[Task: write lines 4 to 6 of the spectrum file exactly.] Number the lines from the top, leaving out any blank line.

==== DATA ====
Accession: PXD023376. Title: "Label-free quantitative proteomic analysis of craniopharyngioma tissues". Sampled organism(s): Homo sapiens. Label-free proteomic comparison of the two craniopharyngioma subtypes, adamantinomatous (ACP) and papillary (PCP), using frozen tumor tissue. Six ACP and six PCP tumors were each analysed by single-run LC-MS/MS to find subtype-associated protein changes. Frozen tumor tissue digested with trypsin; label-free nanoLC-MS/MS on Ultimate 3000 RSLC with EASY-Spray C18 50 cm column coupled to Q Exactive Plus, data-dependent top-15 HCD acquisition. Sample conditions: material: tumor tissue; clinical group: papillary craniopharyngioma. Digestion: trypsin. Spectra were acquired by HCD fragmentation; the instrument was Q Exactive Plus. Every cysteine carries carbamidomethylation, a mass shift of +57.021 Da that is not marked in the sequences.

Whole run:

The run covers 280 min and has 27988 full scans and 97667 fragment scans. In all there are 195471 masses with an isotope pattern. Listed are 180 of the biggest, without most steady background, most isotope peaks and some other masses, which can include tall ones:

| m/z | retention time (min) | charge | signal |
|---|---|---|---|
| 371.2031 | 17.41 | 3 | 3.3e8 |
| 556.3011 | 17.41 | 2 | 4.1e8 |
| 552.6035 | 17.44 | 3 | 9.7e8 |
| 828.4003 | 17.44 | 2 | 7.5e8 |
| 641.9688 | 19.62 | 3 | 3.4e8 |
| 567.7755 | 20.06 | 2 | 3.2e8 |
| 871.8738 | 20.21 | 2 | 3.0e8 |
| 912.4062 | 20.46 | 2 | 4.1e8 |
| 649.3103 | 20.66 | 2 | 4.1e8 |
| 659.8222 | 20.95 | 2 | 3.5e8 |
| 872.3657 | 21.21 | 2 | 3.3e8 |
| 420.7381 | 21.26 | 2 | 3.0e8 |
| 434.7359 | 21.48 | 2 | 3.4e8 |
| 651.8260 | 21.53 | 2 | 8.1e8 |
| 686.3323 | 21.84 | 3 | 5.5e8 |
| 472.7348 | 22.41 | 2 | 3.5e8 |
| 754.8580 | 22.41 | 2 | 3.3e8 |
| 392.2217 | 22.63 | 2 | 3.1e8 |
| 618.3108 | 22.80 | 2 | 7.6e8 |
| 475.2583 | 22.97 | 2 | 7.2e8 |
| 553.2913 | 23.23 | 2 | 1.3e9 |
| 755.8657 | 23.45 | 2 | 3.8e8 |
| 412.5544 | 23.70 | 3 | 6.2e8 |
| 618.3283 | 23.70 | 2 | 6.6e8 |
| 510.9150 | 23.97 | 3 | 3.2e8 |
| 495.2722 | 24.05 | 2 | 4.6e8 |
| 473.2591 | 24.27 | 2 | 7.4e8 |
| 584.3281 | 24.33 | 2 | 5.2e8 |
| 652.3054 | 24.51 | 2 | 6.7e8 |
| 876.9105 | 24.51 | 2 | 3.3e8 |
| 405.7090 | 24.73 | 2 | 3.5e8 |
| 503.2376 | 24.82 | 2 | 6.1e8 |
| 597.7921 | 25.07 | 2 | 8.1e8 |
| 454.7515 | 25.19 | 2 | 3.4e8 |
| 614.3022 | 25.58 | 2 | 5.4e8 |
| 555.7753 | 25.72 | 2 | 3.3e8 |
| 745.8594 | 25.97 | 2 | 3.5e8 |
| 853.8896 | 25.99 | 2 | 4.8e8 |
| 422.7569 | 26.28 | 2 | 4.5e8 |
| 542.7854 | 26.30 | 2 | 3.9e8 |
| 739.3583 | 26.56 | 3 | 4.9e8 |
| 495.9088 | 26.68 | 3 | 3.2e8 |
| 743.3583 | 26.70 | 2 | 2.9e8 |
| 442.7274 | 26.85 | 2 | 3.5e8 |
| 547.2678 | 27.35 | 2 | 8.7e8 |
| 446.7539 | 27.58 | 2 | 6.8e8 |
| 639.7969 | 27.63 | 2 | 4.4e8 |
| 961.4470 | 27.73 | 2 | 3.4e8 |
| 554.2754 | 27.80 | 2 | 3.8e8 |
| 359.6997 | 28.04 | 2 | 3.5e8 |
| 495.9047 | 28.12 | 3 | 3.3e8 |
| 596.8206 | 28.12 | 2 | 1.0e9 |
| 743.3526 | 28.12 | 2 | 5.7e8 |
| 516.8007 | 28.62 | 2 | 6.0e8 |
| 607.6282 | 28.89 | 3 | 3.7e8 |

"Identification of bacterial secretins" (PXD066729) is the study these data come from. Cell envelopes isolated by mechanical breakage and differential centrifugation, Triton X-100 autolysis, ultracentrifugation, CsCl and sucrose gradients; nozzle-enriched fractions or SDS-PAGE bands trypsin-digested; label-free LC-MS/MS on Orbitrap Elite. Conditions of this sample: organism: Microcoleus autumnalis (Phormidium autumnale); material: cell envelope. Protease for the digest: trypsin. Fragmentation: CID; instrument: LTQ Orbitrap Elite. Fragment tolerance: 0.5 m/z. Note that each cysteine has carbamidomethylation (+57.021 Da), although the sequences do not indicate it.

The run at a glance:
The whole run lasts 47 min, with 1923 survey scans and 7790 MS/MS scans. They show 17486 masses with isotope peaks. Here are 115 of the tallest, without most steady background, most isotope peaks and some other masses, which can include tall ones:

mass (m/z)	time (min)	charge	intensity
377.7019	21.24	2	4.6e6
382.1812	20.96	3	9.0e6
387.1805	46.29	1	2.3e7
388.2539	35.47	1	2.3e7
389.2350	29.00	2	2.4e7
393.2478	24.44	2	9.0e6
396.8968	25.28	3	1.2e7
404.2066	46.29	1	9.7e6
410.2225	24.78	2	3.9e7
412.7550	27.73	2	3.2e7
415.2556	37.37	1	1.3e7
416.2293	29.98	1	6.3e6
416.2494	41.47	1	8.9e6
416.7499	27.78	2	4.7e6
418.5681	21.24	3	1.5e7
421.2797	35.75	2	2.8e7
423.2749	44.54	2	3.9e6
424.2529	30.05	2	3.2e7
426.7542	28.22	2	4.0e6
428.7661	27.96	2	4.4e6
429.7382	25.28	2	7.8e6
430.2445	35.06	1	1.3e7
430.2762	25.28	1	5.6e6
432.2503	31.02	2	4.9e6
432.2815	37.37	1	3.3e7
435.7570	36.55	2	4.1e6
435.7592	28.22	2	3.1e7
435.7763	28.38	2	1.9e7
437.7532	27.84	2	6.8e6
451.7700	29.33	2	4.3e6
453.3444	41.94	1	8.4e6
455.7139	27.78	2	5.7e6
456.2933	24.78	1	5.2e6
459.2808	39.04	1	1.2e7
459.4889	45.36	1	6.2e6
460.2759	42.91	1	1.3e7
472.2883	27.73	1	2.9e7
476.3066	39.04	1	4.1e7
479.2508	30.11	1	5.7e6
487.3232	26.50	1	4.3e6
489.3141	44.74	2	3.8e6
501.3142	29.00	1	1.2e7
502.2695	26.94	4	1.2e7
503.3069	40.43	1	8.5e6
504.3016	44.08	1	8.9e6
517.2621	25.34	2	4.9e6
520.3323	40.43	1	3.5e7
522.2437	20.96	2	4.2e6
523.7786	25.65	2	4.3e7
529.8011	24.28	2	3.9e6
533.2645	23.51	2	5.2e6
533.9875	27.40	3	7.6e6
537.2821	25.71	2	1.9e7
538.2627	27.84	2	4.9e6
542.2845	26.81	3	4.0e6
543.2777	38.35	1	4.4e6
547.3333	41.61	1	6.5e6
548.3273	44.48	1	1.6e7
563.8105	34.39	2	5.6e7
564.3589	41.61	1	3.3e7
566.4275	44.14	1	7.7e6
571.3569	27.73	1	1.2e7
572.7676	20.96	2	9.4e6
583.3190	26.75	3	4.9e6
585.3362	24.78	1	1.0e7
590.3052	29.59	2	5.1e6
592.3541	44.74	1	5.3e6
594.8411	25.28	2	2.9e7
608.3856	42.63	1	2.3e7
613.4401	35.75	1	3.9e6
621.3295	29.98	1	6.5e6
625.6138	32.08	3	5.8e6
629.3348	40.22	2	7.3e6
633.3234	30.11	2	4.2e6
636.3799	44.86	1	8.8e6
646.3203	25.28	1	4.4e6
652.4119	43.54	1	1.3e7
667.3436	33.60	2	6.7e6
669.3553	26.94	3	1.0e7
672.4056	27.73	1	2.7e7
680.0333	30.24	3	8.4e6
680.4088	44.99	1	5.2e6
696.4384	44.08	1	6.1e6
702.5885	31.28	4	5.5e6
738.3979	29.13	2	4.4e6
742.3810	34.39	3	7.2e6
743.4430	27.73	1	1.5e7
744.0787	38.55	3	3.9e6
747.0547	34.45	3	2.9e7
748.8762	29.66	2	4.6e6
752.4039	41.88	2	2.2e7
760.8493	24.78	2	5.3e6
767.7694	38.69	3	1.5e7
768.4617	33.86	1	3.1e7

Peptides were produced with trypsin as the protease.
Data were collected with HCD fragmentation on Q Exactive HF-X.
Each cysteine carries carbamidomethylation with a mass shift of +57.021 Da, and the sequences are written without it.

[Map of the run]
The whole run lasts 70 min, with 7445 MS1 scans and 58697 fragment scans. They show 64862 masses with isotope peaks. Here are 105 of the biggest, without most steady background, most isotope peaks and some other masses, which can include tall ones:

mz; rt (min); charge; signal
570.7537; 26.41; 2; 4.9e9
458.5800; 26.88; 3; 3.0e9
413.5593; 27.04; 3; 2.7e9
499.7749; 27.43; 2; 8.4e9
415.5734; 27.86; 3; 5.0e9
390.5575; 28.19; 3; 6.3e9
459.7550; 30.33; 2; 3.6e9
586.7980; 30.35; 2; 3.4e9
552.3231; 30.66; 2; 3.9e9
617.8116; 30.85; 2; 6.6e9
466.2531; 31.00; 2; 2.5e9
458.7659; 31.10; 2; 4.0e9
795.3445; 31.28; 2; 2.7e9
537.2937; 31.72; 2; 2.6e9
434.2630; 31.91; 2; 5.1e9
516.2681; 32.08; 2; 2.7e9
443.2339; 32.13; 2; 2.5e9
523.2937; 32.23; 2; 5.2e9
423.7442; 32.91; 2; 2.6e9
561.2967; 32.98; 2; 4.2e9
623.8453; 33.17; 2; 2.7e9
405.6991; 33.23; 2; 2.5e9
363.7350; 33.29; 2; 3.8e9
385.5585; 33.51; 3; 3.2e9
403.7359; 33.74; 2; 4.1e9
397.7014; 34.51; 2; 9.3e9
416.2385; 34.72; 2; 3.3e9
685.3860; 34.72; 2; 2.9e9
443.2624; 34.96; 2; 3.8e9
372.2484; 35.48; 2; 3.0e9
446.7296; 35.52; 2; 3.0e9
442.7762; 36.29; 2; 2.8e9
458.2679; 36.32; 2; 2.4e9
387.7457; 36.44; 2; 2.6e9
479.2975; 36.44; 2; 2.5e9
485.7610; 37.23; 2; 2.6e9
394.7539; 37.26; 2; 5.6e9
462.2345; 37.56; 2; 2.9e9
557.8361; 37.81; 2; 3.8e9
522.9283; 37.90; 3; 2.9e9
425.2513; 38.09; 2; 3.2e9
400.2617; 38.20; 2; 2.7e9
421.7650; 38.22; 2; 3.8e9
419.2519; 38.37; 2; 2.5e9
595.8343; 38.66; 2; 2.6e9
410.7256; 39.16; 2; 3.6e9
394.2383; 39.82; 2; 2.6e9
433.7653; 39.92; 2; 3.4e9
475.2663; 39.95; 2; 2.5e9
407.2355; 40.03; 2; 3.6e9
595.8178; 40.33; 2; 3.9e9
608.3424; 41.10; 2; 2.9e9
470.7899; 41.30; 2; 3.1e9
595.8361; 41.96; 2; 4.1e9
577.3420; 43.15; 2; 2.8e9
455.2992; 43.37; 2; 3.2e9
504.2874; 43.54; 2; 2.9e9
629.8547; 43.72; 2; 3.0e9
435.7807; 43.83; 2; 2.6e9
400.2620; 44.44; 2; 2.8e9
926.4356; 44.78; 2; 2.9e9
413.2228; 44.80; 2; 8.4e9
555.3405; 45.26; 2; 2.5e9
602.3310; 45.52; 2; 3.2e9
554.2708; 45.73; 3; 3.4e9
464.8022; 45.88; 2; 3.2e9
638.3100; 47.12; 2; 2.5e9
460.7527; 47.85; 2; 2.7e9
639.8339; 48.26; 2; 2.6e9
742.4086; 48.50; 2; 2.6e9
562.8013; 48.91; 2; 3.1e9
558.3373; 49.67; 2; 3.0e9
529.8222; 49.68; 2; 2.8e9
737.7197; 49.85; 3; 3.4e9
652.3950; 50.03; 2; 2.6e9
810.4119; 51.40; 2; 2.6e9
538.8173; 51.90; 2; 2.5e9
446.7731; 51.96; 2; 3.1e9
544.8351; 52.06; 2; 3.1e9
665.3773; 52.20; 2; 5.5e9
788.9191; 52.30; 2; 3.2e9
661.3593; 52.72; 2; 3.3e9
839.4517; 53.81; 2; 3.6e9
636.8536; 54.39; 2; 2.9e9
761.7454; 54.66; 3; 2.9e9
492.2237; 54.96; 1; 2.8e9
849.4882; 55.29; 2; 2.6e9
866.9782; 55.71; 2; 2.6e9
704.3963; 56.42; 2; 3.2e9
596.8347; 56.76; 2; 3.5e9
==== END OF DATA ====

| m/z | retention time (min) | charge | signal |
|---|---|---|---|
| 371.2031 | 17.41 | 3 | 3.3e8 |